ATKINSON, Ill. — President Obama wrapped up his three-day bus tour of the Midwest on Wednesday by previewing his renewed plans for deficit reduction involving what he called "shared sacrifice."
"If everybody took an attitude of shared sacrifice, we could solve our deficit and debt problem next week," Mr. Obama said at a town-hall-style event at a hybrid-seed factory. "I need you to send a message to folks in Washington: Stop drawing lines in the sand."
But even as he spoke, voters were delivering a message of their own — a new Gallup poll released Wednesday gave Mr. Obama the lowest rankings of his presidency on the economy. Just 26 percent of Americans said they approved of Mr. Obama's record on the economy, down 11 percentage points from mid-May.
Some 71 percent of respondents said they disapproved of Mr. Obama's performance on the economy and on his efforts to deal with the federal budget deficit. A majority also gave negative marks to the president on creating jobs, foreign policy and the war in Afghanistan.
White House officials confirmed that the president will deliver a major speech shortly after Labor Day outlining his plans for job growth and to cut deficits by more than the $1.5 trillion that a "supercommittee" in Congress is tasked with achieving.
The proposal would include an extension of payroll tax cuts and other tax cuts. It also will include an initiative to spur construction jobs and additional unemployment aid.
Republican leaders were quick to pour water on the president's proposals.
House Majority Leader Eric Cantor, Virginia Republican, said the announcement offers more of the same strategies from Mr. Obama that haven't worked in the past.
"People expect their leaders to lead," Mr. Cantor said. "That means moving past the class warfare and the divisive politics and instead doing what is needed to get people working again. That means delivering results, not simply speeches."
Brendan Buck, a spokesman for House Speaker John A. Boehner, said via Twitter that Mr. Obama could scrap the September speech and just hand over his detailed plan to Congress. "Seriously, just drop it in the mail. Podium not required," Mr. Buck's tweet said.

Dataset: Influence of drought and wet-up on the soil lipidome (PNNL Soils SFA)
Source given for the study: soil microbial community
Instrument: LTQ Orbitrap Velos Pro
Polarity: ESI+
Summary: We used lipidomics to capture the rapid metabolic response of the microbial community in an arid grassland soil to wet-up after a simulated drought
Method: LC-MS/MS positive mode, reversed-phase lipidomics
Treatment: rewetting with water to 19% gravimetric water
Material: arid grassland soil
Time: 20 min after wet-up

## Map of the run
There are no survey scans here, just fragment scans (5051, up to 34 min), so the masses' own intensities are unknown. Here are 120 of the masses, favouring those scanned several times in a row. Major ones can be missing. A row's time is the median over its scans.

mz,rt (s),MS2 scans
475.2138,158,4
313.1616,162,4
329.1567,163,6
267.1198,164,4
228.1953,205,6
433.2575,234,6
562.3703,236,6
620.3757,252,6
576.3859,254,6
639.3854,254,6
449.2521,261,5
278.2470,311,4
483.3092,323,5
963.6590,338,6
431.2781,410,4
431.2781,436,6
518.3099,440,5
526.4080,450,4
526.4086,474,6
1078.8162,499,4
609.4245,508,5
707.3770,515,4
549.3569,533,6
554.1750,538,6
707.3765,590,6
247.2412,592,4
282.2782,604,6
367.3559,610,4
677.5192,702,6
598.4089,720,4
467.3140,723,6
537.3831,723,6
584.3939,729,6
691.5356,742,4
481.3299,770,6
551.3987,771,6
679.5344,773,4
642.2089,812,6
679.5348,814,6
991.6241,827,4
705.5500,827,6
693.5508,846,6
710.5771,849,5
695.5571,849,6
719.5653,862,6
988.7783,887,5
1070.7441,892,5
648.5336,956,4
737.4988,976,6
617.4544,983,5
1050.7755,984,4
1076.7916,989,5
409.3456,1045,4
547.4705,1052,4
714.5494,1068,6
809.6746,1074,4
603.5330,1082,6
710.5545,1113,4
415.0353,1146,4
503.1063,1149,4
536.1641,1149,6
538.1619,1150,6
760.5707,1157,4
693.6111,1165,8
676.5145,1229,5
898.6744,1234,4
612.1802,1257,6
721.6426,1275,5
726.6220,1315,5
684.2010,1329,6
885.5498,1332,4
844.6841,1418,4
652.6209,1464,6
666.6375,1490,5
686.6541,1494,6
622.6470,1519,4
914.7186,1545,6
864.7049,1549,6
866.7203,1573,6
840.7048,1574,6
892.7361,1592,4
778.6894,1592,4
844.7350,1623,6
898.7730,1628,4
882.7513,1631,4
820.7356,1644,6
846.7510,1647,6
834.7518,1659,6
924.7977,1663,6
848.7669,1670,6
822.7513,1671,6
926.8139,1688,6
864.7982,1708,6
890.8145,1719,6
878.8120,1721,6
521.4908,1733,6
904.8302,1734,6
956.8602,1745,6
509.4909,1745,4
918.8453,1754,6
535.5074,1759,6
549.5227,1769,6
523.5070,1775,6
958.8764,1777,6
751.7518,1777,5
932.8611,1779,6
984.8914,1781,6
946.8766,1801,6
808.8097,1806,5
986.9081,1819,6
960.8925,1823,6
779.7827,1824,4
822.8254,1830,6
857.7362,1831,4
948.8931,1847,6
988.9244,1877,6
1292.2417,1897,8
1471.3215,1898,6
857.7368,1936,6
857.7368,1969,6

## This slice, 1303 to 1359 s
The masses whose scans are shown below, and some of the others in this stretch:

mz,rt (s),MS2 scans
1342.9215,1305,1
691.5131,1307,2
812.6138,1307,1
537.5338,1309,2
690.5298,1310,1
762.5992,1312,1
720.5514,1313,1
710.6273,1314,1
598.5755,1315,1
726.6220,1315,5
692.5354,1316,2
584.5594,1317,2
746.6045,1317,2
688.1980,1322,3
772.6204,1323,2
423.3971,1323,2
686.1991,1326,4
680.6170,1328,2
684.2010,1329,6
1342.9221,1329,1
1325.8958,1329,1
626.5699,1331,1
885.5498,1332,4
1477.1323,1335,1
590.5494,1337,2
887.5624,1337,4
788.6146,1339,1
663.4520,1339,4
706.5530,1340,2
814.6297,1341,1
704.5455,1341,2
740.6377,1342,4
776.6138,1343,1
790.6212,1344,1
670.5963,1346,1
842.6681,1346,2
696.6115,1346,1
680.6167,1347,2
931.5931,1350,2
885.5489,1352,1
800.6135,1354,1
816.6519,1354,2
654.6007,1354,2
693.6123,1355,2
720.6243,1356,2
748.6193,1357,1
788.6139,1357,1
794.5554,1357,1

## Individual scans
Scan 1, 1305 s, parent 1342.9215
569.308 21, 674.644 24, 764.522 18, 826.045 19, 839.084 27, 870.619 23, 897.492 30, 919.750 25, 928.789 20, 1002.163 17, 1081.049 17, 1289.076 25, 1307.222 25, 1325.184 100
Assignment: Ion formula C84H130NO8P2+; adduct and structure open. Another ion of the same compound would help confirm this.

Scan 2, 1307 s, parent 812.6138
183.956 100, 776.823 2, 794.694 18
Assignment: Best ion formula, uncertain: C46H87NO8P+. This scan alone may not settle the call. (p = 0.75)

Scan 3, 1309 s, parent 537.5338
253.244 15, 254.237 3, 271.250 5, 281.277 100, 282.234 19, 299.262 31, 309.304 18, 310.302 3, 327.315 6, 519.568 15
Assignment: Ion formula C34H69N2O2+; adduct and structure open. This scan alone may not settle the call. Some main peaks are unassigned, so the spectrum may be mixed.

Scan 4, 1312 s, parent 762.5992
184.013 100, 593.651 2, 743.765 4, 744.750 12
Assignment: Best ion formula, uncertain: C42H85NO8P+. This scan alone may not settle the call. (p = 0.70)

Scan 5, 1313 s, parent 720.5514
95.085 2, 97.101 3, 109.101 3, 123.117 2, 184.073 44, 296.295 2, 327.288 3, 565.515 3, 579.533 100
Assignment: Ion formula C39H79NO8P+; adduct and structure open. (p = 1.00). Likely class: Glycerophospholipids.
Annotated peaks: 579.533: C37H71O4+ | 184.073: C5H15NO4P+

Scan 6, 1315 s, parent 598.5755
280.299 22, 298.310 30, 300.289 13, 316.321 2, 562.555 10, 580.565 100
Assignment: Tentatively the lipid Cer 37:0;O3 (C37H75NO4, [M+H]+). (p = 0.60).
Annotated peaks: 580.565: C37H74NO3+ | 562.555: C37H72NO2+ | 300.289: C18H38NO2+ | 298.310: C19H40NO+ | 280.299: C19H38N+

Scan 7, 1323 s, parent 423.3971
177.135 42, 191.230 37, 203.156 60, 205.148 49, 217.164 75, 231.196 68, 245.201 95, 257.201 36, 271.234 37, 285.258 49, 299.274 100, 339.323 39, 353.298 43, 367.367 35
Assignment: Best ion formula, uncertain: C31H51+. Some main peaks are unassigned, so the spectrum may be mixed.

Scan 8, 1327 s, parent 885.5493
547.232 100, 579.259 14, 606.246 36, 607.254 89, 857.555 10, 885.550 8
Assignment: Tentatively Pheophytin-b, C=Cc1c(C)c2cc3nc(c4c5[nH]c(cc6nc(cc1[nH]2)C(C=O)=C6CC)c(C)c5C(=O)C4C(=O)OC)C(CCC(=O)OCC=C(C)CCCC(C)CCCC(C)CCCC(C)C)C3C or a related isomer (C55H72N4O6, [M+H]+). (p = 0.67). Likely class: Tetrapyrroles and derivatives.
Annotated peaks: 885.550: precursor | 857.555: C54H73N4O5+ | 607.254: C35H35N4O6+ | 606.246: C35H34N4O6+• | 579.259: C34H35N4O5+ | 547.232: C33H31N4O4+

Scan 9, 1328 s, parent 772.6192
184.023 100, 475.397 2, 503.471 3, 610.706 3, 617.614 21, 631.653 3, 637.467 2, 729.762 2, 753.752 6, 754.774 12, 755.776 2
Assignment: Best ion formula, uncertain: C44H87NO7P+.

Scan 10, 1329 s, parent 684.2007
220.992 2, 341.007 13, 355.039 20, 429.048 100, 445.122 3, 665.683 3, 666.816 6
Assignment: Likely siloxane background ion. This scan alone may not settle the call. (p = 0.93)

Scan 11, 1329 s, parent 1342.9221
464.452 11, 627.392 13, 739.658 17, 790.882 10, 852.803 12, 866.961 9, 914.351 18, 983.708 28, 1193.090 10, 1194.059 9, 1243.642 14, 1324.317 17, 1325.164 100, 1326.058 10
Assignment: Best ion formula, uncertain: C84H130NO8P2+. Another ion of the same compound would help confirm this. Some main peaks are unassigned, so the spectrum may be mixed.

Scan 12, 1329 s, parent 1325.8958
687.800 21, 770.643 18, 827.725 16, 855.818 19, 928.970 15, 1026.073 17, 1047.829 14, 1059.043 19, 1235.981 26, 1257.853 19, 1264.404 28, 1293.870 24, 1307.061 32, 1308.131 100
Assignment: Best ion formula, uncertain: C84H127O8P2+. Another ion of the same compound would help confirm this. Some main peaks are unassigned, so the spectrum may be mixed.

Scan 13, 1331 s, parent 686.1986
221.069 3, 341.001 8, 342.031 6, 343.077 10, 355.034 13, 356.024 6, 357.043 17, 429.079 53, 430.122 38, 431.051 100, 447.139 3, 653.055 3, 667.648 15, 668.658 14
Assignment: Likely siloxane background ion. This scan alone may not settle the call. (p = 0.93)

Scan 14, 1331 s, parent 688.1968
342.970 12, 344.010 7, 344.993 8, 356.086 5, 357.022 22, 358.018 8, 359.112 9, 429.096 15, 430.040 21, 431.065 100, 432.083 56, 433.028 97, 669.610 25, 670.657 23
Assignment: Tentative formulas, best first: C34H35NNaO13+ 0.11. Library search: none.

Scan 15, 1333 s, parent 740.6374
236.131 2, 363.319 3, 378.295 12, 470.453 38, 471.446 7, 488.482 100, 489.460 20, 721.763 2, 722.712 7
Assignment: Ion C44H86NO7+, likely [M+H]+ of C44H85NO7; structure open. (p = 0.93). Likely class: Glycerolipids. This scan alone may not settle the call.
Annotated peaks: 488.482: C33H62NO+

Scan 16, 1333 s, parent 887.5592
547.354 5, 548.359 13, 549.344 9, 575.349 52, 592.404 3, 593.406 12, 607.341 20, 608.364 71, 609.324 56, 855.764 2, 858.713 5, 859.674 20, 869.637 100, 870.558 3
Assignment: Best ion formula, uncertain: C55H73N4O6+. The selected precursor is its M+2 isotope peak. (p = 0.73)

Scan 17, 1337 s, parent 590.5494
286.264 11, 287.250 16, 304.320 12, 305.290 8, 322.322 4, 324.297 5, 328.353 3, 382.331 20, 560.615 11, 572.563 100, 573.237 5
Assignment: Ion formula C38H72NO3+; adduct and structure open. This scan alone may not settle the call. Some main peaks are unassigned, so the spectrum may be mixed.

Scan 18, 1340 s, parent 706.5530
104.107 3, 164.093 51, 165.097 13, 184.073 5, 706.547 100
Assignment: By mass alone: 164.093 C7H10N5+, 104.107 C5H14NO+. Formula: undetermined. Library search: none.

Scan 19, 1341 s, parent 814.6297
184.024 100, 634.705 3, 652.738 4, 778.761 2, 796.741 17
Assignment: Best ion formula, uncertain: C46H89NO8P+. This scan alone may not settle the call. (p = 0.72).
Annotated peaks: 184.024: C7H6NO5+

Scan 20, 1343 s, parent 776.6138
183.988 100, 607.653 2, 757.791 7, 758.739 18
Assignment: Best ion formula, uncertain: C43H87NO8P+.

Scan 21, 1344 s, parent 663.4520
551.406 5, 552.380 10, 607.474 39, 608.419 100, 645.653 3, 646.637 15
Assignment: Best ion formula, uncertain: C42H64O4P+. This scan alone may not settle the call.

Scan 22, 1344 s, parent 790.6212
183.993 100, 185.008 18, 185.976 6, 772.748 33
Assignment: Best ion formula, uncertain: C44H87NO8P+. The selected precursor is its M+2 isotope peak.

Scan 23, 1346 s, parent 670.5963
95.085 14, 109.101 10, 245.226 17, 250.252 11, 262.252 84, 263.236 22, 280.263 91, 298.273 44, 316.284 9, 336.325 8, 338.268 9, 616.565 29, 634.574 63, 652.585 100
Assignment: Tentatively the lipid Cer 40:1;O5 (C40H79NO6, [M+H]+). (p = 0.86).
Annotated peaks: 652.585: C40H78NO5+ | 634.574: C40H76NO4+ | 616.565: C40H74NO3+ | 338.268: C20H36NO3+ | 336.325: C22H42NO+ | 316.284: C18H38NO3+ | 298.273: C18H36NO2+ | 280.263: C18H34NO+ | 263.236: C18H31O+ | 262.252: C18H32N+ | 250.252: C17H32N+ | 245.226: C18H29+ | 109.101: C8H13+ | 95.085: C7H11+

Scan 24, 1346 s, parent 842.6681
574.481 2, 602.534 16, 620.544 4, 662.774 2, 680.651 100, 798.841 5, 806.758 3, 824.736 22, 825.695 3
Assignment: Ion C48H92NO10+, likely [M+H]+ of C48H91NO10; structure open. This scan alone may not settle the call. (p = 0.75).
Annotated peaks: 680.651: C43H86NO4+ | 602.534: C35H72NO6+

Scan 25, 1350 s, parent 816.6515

With Congress on vacation this month, Mr. Obama has been touring rural areas of Minnesota, Iowa and Illinois to promote ideas for job creation in agricultural regions. But one farmer in the audience in Atkinson told the president he should pursue another idea for creating jobs.
"Please don't charge us with more rules and regulations," the man said, citing reports that the Environmental Protection Agency intends to issue tougher regulations on dust pollution and water runoff. "Sometimes the best approach is common sense."
Mr. Obama, who had an earlier confrontation on his trip with a tea party activist over political rhetoric, countered: "Don't always believe what you hear. A lot of times we are going to be applying common sense."
The president also made an unadvertised stop at the Whiteside County Fair in Morrison, Ill., where he checked out a cow-judging contest. Many people were thrilled to see him, including Norma Haan, 68.
"I'm just totally amazed, just our little small town," she said.
But others, such as Leonard Sheaffer of Dixon, Ill., whose daughter entered cows in the contest, were not as taken with the president.
"I'm pretty conservative," Mr. Sheaffer said. "The administration is putting on too many regulations for agriculture. It's kind of scary."
Mr. Obama was set to join his family for a 10-day vacation on Martha's Vineyard in Massachusetts as his Midwestern swing concluded.
Republican White House contender Mitt Romney, campaigning in New Hampshire, was among those needling the president over his decision to take a break despite his dire rhetoric about debt and the economy.
"But we appreciate the fact that he's going to devote some time to it," Mr. Romney said. "Not just going to be on the bus tour, not just going to be vacationing in Martha's Vineyard, but giving some thought to the American people."
• This article was based in part on wire service reports.
© Copyright 2013 The Washington Times, LLC. Click here for reprint permission.
Dave Boyer is a White House correspondent for The Washington Times. A native of Allentown, Pa., Boyer worked for the Philadelphia Inquirer from 2002 to 2011 and also has covered Congress for the Times. He is a graduate of Penn State University. Boyer can be reached at email@example.com.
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